Private sector money is vital, but Mr Marsden is sceptical it will arrive in time. "To move from a grant-based system to a loans system is a very big move," he said. "We cannot be certain how much income from the private sector will be leveraged in off the back of that, now that Train to Gain has been completely moved off the playing field, and the recent history of levering in private money is not totally encouraging."
Ministers have said that loans replacing government funding at level 3 for the over-25s will be linked to forthcoming learning accounts. Mr Marsden says it may be necessary for the government to ensure employers contribute, calling it a "tragedy" that controls were so poor under the Individual Learning Accounts (ILA) scheme it had to be closed down because of fraud.
The previous government later trialled new Skills Accounts, but they were more about finding out what public funding was available, rather than containing actual cash for training. Mr Marsden has distanced himself from this approach.
"I think most people out there believed that the concept behind ILAs was valid and a noble one, and one that needs to be revisited in a practical way," he said. "In my personal view, it can't just be a virtual learning account that lists what you might be able to get as benefits in certain points of your career.
"I think that is where government does have a role to play in bringing together a number of potential contributors to that pot, which includes employers as well as the individual."
Older learners will suffer if the government fails to replace public money with private, says Mr Marsden. Labour saw the engagement of older adults as central to achieving the targets set by Lord Leitch for international competitiveness in his 2006 review of skills in the UK.
"The challenge is that many people who historically we've all tried to coax back via further education, in terms of reskilling, upskilling, are going to miss out of that process," he said. The evidence was not "cast- iron", he added, but just as fees discourage some students from applying to university, the same rule was likely to apply for older learners.
He said: "The Government needs to look at past experience, past evidence. How soon can income-contingent loans lever in the extra money, while reassuring those people who are squeezed economically and might think, `Hang on, I don't want to take out a loan which might be a millstone around my neck for years and years'?"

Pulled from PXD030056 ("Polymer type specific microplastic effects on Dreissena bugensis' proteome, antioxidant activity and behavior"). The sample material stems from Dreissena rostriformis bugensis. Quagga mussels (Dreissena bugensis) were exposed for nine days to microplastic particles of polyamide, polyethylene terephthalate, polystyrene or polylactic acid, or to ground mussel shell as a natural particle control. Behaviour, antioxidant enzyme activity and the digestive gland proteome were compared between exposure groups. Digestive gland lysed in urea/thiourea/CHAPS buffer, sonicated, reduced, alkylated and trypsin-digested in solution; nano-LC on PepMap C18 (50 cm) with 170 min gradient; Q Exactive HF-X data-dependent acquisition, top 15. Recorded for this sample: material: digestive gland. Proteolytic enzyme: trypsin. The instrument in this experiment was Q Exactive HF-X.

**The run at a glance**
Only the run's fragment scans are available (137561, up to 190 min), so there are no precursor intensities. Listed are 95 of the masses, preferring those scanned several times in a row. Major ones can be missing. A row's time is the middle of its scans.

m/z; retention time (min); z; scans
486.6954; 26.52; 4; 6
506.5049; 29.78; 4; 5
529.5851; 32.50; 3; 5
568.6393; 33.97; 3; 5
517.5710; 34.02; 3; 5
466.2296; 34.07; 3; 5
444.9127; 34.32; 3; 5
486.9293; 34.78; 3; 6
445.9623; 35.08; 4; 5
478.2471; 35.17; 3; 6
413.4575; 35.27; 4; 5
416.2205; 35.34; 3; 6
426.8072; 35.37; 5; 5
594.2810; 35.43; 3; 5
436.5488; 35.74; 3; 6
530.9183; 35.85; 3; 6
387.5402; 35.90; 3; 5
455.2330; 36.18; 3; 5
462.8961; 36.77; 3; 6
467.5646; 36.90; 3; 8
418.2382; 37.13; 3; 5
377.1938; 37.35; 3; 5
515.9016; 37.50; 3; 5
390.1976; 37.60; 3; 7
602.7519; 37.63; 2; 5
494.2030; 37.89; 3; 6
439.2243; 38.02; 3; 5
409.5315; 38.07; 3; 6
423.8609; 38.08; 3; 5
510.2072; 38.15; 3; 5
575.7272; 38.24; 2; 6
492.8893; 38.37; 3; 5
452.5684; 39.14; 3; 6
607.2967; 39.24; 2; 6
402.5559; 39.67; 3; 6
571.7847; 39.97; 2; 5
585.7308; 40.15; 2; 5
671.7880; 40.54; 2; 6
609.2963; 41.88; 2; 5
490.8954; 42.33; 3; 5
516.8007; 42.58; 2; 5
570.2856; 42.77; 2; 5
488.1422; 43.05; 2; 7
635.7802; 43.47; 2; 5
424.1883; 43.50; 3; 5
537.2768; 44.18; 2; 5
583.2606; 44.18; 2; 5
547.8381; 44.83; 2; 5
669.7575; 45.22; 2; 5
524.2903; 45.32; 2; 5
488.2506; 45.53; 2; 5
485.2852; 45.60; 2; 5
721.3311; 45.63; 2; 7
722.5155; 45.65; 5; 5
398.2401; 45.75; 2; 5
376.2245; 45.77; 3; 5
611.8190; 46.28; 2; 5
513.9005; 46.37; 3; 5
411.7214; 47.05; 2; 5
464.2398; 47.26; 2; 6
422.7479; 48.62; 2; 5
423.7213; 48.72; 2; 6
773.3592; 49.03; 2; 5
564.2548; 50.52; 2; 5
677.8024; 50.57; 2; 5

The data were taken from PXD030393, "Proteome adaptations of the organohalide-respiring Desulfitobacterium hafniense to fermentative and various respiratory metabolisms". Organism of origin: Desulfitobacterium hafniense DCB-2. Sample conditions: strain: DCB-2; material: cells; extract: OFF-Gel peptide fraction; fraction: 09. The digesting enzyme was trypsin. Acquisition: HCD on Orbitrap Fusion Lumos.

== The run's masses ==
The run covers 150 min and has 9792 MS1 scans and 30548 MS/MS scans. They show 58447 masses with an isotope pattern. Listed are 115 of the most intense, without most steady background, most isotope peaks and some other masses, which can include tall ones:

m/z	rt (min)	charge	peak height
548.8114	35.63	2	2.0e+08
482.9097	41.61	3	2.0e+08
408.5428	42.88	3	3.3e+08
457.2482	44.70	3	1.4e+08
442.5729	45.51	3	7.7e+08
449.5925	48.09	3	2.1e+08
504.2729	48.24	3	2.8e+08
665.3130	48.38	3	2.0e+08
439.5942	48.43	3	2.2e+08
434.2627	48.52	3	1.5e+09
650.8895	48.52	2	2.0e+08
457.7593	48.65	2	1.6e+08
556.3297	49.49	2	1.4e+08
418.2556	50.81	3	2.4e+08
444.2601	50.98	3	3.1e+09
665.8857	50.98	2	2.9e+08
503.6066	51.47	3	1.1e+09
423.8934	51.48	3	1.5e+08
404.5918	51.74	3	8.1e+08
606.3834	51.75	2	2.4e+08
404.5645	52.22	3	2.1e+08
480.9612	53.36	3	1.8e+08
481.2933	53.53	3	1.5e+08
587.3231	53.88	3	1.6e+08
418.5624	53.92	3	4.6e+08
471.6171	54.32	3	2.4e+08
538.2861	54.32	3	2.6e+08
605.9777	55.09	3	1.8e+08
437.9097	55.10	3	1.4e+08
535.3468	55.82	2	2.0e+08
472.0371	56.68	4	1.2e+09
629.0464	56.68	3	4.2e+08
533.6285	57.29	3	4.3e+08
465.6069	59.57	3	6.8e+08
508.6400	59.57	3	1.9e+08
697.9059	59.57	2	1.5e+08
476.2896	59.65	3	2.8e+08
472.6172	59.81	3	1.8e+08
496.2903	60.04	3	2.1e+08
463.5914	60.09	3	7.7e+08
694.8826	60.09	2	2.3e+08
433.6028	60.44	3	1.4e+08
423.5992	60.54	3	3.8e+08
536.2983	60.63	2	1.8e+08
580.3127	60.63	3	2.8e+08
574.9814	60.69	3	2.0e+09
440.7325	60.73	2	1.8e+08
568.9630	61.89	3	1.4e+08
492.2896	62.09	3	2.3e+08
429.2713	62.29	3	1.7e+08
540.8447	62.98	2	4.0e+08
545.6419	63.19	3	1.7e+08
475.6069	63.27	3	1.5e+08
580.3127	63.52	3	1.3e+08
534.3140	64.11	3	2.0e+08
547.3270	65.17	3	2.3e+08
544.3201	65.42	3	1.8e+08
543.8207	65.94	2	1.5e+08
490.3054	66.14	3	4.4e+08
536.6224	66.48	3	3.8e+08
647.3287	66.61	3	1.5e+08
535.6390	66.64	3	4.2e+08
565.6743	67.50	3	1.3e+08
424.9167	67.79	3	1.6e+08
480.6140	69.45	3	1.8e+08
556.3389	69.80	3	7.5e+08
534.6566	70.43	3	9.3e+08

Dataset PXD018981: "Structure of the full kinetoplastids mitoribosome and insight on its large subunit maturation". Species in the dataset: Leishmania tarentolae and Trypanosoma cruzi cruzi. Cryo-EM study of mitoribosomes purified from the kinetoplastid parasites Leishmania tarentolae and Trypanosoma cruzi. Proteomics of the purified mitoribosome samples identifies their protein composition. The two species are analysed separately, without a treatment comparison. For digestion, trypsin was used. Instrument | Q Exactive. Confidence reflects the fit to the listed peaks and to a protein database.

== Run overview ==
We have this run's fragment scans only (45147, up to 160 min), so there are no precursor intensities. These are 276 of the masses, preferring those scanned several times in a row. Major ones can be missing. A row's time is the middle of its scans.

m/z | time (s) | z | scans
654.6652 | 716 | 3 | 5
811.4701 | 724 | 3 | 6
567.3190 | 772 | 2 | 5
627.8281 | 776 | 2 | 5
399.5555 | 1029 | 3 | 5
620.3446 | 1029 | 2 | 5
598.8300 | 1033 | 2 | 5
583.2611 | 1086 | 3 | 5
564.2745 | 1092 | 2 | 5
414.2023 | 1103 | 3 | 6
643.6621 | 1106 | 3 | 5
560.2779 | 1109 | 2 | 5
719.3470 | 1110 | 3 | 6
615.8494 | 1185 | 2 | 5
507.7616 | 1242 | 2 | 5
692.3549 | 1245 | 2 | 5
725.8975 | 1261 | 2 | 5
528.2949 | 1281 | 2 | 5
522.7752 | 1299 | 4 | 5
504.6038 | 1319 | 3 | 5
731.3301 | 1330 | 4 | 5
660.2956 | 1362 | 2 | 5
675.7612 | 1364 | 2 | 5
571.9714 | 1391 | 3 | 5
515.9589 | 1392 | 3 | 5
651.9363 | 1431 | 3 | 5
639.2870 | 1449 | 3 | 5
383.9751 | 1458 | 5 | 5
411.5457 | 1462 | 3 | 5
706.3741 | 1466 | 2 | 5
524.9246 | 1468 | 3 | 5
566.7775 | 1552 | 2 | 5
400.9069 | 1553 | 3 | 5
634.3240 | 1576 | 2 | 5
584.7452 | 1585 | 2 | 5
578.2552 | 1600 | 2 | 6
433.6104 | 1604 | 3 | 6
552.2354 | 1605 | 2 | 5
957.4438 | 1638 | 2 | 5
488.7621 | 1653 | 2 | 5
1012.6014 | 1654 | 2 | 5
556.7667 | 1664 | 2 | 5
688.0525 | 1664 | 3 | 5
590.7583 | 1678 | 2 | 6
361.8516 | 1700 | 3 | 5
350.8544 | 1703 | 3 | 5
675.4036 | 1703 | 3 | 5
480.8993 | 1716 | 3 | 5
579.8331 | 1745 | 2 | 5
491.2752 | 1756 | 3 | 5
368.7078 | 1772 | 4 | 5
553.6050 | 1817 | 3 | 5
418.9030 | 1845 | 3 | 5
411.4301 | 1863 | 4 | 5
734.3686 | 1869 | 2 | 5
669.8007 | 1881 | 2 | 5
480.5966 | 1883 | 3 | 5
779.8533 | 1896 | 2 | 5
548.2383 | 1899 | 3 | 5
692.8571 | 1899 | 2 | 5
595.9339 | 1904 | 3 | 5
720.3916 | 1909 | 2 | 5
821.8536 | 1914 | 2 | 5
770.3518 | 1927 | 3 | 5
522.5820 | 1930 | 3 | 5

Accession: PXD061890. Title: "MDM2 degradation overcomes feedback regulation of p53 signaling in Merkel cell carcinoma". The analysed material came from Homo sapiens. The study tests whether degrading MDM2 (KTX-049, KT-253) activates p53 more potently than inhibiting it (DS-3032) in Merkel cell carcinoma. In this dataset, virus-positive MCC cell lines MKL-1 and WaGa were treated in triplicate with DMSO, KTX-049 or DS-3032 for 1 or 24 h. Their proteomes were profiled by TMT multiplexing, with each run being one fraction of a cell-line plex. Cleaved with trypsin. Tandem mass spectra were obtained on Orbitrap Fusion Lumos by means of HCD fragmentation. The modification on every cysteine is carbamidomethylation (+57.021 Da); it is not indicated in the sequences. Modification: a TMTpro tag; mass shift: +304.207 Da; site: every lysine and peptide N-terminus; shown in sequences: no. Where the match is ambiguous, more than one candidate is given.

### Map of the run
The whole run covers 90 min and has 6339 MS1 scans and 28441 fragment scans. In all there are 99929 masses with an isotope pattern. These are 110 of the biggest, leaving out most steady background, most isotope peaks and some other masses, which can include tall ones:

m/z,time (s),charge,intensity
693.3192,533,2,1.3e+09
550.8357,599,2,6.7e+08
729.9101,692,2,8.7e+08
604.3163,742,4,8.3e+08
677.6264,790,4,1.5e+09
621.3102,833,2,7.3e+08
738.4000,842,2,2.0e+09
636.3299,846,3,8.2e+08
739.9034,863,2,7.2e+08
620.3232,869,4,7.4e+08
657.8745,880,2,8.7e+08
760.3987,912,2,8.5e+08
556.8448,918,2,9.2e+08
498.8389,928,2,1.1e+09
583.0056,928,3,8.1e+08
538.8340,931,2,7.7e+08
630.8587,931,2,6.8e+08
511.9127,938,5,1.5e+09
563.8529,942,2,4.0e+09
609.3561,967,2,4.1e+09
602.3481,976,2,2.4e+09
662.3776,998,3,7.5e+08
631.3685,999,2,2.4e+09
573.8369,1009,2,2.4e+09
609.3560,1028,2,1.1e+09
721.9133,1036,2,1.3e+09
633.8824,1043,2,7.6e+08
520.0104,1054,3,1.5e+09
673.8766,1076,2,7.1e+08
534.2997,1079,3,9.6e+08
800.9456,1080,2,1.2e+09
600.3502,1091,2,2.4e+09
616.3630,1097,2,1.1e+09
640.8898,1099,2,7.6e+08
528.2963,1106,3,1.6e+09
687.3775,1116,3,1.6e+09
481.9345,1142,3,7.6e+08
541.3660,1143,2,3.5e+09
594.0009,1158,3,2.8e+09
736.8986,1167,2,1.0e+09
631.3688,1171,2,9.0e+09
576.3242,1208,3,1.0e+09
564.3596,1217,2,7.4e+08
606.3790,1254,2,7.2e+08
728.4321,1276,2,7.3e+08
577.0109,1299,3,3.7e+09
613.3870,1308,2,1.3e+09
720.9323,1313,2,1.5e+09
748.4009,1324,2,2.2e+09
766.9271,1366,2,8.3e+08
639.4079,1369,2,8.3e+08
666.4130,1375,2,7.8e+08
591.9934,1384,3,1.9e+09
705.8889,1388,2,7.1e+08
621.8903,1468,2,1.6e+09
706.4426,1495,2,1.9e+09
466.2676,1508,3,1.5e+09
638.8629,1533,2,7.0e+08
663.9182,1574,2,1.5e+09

"Particularly at a time when Government is saying to FE colleges, you're going to have to hike up your fees, we're going to discourage you from cross-subsidy, and particularly at a time when we're trying to coax back to the education market people who might have been out of it for 15 to 20 years - it's not the most attractive of prospectuses."
Despite these concerns, Mr Marsden senses a momentum gathering in further education and thinks we could be heading towards a future where lifelong learning is part of the lives of the majority of voters, and where FE gains new political importance as a result.
"Higher education, although it has always had very strong advocates, very strong lobbies and all the rest of it, was not part of the larger public political debate; it did not affect the vast majority of electors," he said. "But the combination of the expansion of higher education and, of course, all the changes in terms of tuition fees, made it a big issue in the political arena . Although the complexities of the funding structures baffle many people, the broad arguments for why we need skills, why we need to upskill older people, are getting across to more and more people."
GORDON MARSDEN CV
Education: Stockport Grammar School, Cheshire, and New College, Oxford.
Postgraduate studies at the Warburg Institute, University of London, and a Kennedy scholar in politics and international relations at Harvard University.
Early career: Public affairs adviser with Hill amp; Knowlton, working for clients from English Heritage to pharmaceutical and agro-chemical companies.
Part-time humanities lecturer with the Open University for three years.
Editor of History Today, 1985-97.
Parliamentary career: MP for Blackpool South since 1997.
Chair of the All-Party Parliamentary Skills Group until 2010.
Member of the Education and Skills Select Committee, 2005-07, and the Innovation, Universities and Skills Select Committee, 2007-09.